Big Brother Is Watching You Recycle

RFID Recycling BinsCompulsory Recycling

In 2009, after four years of controversial and piecemeal policies intended to enforce recycling, England imposed a complex and compulsory system of garbage-sorting on homeowners.

Citing the British model, Cleveland, Ohio, is taking a giant step toward a similar scheme of compulsory recycling. In 2011 some 25,000 households were required to use recycling bins fitted with radio-frequency identification tags (RFIDs)—tiny computer chips that can remotely provide information such as the weight of the bin’s contents and that allow passing garbage trucks to verify their presence. If a household does not put its recycle bin out on the curb, an inspector could check its garbage for improperly discarded recyclables and fine the scofflaws $100. Moreover, if a bin is put out in a tardy manner or left out too long, the household could be fined. Cleveland plans to implement the system citywide within six years.

Extreme recycling programs are nothing new, even in American cities. In San Francisco recycling and composting are mandatory; trash is sorted into three different bins with compliance enforced through fines. New York City has a similar program.

Neither are RFID bins new. They were introduced on London streets in 2005 ostensibly to track the amount of trash households produced and to discourage “overproduction,” but they have also had trials in American cities. Alexandria, Virginia, approved such bins, which were to be placed with households this autumn.

Cleveland is particularly important, however, because of its size. Cash-starved local governments will be watching to see if an American city as big as Cleveland can use RFID bins to increase revenues. The revenues would flow from three basic sources: a trash-collection fee that could be increased, as in Alexandria; the imposition of fines; and the profit, if any, from selling recyclables. The last source should not be dismissed. Recycling programs are not generally cost-efficient, but much of the reason is that collections need to be cleaned and re-sorted at their destination.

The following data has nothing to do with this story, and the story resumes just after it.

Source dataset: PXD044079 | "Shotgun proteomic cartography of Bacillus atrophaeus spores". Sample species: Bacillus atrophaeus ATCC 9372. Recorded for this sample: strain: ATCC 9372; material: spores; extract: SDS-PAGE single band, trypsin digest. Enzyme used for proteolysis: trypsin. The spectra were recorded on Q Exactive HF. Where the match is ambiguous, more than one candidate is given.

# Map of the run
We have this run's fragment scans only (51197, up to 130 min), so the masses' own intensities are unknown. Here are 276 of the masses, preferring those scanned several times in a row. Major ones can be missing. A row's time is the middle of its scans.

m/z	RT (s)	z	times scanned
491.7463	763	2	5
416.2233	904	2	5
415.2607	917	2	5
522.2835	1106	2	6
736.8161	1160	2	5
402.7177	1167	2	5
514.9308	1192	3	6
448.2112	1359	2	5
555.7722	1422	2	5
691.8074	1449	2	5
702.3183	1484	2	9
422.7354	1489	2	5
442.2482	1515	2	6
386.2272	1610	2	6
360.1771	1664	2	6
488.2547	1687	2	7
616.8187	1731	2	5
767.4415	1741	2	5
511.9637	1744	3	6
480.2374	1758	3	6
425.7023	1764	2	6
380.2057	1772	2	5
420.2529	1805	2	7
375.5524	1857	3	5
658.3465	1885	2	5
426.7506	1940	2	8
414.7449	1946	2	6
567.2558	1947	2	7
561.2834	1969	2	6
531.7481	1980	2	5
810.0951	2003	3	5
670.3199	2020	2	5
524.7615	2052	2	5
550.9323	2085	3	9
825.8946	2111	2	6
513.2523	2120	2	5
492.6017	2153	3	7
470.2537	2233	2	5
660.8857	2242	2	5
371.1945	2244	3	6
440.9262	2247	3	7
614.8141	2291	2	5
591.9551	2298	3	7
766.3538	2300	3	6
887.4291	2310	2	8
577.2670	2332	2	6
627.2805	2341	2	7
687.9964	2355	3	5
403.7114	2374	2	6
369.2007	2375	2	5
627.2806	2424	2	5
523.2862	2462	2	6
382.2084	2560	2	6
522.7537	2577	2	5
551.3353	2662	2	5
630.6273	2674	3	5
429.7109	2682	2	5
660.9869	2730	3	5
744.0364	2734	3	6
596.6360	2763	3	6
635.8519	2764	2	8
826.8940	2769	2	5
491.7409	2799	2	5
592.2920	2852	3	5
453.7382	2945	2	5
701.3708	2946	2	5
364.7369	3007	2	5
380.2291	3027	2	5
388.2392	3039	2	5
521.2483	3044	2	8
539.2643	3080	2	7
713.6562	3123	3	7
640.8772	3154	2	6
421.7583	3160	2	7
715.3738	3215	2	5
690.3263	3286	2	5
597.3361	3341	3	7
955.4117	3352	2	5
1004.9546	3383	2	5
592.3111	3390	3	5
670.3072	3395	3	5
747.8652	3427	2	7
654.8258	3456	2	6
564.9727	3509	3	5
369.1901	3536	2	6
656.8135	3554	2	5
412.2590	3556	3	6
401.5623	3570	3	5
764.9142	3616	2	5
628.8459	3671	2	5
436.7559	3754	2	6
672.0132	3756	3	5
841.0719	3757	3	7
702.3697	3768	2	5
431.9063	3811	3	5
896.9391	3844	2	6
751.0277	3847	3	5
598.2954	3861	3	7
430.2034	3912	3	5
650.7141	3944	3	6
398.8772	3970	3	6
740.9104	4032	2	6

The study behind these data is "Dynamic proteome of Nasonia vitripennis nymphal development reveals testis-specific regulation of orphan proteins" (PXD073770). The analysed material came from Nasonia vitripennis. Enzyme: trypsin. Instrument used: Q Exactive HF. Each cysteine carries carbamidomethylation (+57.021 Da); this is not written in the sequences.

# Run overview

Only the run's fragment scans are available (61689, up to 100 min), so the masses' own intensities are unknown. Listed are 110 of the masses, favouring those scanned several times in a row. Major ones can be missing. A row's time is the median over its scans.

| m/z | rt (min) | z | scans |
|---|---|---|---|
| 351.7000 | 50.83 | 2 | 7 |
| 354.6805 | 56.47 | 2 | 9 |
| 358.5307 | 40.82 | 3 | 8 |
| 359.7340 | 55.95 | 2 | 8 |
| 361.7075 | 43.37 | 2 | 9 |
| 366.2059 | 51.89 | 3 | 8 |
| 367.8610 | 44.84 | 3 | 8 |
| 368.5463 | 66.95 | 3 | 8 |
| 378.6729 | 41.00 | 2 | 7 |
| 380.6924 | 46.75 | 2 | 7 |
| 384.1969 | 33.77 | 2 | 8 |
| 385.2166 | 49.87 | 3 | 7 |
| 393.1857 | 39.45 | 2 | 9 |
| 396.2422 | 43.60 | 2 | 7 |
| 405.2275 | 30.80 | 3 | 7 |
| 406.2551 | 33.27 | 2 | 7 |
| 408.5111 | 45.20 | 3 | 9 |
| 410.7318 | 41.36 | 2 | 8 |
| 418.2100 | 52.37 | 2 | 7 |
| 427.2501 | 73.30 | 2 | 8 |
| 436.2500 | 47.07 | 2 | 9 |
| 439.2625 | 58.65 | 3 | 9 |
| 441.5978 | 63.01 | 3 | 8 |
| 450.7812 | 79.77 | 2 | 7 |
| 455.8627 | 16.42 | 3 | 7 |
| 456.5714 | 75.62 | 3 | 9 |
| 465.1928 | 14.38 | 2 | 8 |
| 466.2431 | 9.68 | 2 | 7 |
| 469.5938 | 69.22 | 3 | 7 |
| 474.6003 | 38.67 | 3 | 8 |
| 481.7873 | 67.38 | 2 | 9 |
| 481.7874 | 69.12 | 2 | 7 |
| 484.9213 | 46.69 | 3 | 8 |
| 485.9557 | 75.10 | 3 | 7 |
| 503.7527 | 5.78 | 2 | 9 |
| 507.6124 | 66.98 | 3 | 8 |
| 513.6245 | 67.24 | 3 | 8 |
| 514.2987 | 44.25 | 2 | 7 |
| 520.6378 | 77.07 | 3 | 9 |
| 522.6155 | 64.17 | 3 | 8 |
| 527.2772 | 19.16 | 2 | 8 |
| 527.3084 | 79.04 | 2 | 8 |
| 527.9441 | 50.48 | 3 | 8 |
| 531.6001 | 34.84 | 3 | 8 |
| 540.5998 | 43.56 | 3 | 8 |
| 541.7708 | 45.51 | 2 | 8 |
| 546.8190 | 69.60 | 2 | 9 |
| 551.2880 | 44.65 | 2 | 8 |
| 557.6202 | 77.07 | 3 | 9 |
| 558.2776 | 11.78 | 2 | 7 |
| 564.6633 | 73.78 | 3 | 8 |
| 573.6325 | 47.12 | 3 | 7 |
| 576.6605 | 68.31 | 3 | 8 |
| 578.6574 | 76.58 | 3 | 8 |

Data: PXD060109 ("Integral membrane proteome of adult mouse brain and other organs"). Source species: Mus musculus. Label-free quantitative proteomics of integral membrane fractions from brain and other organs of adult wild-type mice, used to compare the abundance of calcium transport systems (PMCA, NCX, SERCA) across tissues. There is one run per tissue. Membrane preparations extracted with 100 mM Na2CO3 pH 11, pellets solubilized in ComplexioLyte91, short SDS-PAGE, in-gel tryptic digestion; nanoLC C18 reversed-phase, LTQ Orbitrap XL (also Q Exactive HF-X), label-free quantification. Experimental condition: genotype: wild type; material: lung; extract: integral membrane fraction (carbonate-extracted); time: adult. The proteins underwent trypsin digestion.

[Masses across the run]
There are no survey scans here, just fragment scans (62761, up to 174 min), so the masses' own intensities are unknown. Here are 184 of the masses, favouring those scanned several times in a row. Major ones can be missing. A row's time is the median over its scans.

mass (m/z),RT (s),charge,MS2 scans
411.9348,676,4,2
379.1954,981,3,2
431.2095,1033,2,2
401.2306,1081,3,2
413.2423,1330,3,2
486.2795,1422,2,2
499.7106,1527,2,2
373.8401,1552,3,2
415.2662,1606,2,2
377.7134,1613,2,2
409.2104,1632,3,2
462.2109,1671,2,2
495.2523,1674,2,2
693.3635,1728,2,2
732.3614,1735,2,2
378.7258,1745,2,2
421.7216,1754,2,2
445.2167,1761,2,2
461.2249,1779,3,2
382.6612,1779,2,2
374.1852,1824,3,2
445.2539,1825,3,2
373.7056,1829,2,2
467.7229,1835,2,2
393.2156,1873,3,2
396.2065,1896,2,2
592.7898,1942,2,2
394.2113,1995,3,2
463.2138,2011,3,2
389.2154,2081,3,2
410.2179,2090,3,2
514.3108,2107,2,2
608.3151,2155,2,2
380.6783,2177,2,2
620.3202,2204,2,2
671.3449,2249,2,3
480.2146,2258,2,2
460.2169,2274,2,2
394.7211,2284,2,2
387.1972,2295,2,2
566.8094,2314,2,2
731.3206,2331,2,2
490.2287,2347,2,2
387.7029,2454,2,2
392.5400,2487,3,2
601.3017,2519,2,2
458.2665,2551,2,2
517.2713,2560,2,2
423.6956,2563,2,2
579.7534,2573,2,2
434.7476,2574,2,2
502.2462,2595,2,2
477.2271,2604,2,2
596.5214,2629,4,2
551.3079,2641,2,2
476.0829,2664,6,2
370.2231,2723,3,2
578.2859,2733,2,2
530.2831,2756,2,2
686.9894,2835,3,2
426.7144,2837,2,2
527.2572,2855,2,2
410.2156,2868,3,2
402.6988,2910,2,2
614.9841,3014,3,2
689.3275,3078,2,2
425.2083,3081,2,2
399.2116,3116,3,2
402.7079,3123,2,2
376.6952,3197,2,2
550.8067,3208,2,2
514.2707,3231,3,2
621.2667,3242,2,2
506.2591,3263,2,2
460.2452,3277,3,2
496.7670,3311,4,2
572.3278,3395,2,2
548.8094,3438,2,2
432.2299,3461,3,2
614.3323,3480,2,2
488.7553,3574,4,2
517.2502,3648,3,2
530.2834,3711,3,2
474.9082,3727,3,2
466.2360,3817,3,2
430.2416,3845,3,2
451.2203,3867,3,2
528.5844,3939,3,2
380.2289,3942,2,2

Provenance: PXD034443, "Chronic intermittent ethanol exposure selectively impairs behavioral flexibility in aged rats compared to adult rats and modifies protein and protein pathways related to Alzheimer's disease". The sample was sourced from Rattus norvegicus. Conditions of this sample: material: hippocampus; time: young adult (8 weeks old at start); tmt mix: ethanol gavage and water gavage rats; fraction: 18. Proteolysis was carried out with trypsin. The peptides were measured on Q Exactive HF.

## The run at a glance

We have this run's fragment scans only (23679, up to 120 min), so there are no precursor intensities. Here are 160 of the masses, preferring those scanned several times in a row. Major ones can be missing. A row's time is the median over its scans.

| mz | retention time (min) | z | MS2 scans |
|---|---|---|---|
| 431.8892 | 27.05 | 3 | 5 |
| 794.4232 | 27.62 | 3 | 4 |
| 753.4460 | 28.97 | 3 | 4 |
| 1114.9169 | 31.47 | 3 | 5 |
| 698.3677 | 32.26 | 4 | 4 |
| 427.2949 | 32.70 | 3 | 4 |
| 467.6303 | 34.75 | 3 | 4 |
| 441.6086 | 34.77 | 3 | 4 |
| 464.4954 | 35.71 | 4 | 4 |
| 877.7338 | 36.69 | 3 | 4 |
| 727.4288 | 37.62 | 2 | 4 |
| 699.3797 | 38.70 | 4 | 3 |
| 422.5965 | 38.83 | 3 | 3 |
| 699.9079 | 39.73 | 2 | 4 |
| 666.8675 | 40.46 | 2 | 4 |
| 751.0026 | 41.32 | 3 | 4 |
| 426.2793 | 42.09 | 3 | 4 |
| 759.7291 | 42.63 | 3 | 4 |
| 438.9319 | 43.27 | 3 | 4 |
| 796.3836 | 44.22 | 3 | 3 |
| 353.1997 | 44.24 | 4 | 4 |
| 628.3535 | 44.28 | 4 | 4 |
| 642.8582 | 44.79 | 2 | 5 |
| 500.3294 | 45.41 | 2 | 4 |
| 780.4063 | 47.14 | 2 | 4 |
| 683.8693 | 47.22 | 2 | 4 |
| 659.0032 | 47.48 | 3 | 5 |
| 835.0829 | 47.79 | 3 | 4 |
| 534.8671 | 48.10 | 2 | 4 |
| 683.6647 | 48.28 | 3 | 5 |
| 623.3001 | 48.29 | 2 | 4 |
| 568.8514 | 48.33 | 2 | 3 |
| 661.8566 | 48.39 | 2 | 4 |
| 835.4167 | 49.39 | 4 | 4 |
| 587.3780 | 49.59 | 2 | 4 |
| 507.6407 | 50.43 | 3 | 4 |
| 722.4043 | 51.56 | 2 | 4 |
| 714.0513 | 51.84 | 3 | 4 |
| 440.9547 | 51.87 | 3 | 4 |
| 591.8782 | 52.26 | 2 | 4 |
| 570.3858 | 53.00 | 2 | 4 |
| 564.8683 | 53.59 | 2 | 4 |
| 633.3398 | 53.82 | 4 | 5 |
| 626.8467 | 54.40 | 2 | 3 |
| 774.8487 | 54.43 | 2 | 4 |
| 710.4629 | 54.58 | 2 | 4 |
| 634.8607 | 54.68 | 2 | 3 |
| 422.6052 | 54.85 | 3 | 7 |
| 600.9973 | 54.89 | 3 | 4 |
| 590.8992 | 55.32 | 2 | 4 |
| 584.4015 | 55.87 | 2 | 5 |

wendy mcelroyIf households can be forced to assume these labor-intensive tasks, then selling recyclables—especially such goods as aluminum cans—is more likely to be profitable. (Perversely, the demand for volume recycling may hit the poor the hardest; in the wake of recession, it is becoming increasingly common for people to hoard their aluminum cans in order to turn them in for cash.)

Wendy McElroy

Wendy McElroy is an author and the editor of ifeminists.com. See her homepage for more information.

Republished with permission from The Freeman Online.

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Comments

  1. says

    Maybe neither Ms McElroy nor commentor Ryder so intended, but both ignore or downplay key context and fact.

    First, recycling IS desirable for society, economy and environment. Recycling – when reuse or abstention is not possible -is getting to be ever more necessary to save resources which either are scarce or whose further extraction, production or disposal is costly to economy and environment.

    Second, recycling does NOT have to be enforced by ‘extreme’ tyrannical tactics in order to be ‘extreme’ in achievement.

    Perhaps Cleveland is determined to be retro and fascist, but many other cities (such as my not-all-that-progessive home city of Long Beach CA) are quietly demonstrating that with recycling, as with other desired and useful citizen behaviors, it’s cheaper and more effective to secure ever-increasing cooperation via affirmative education vs. negative enforcement.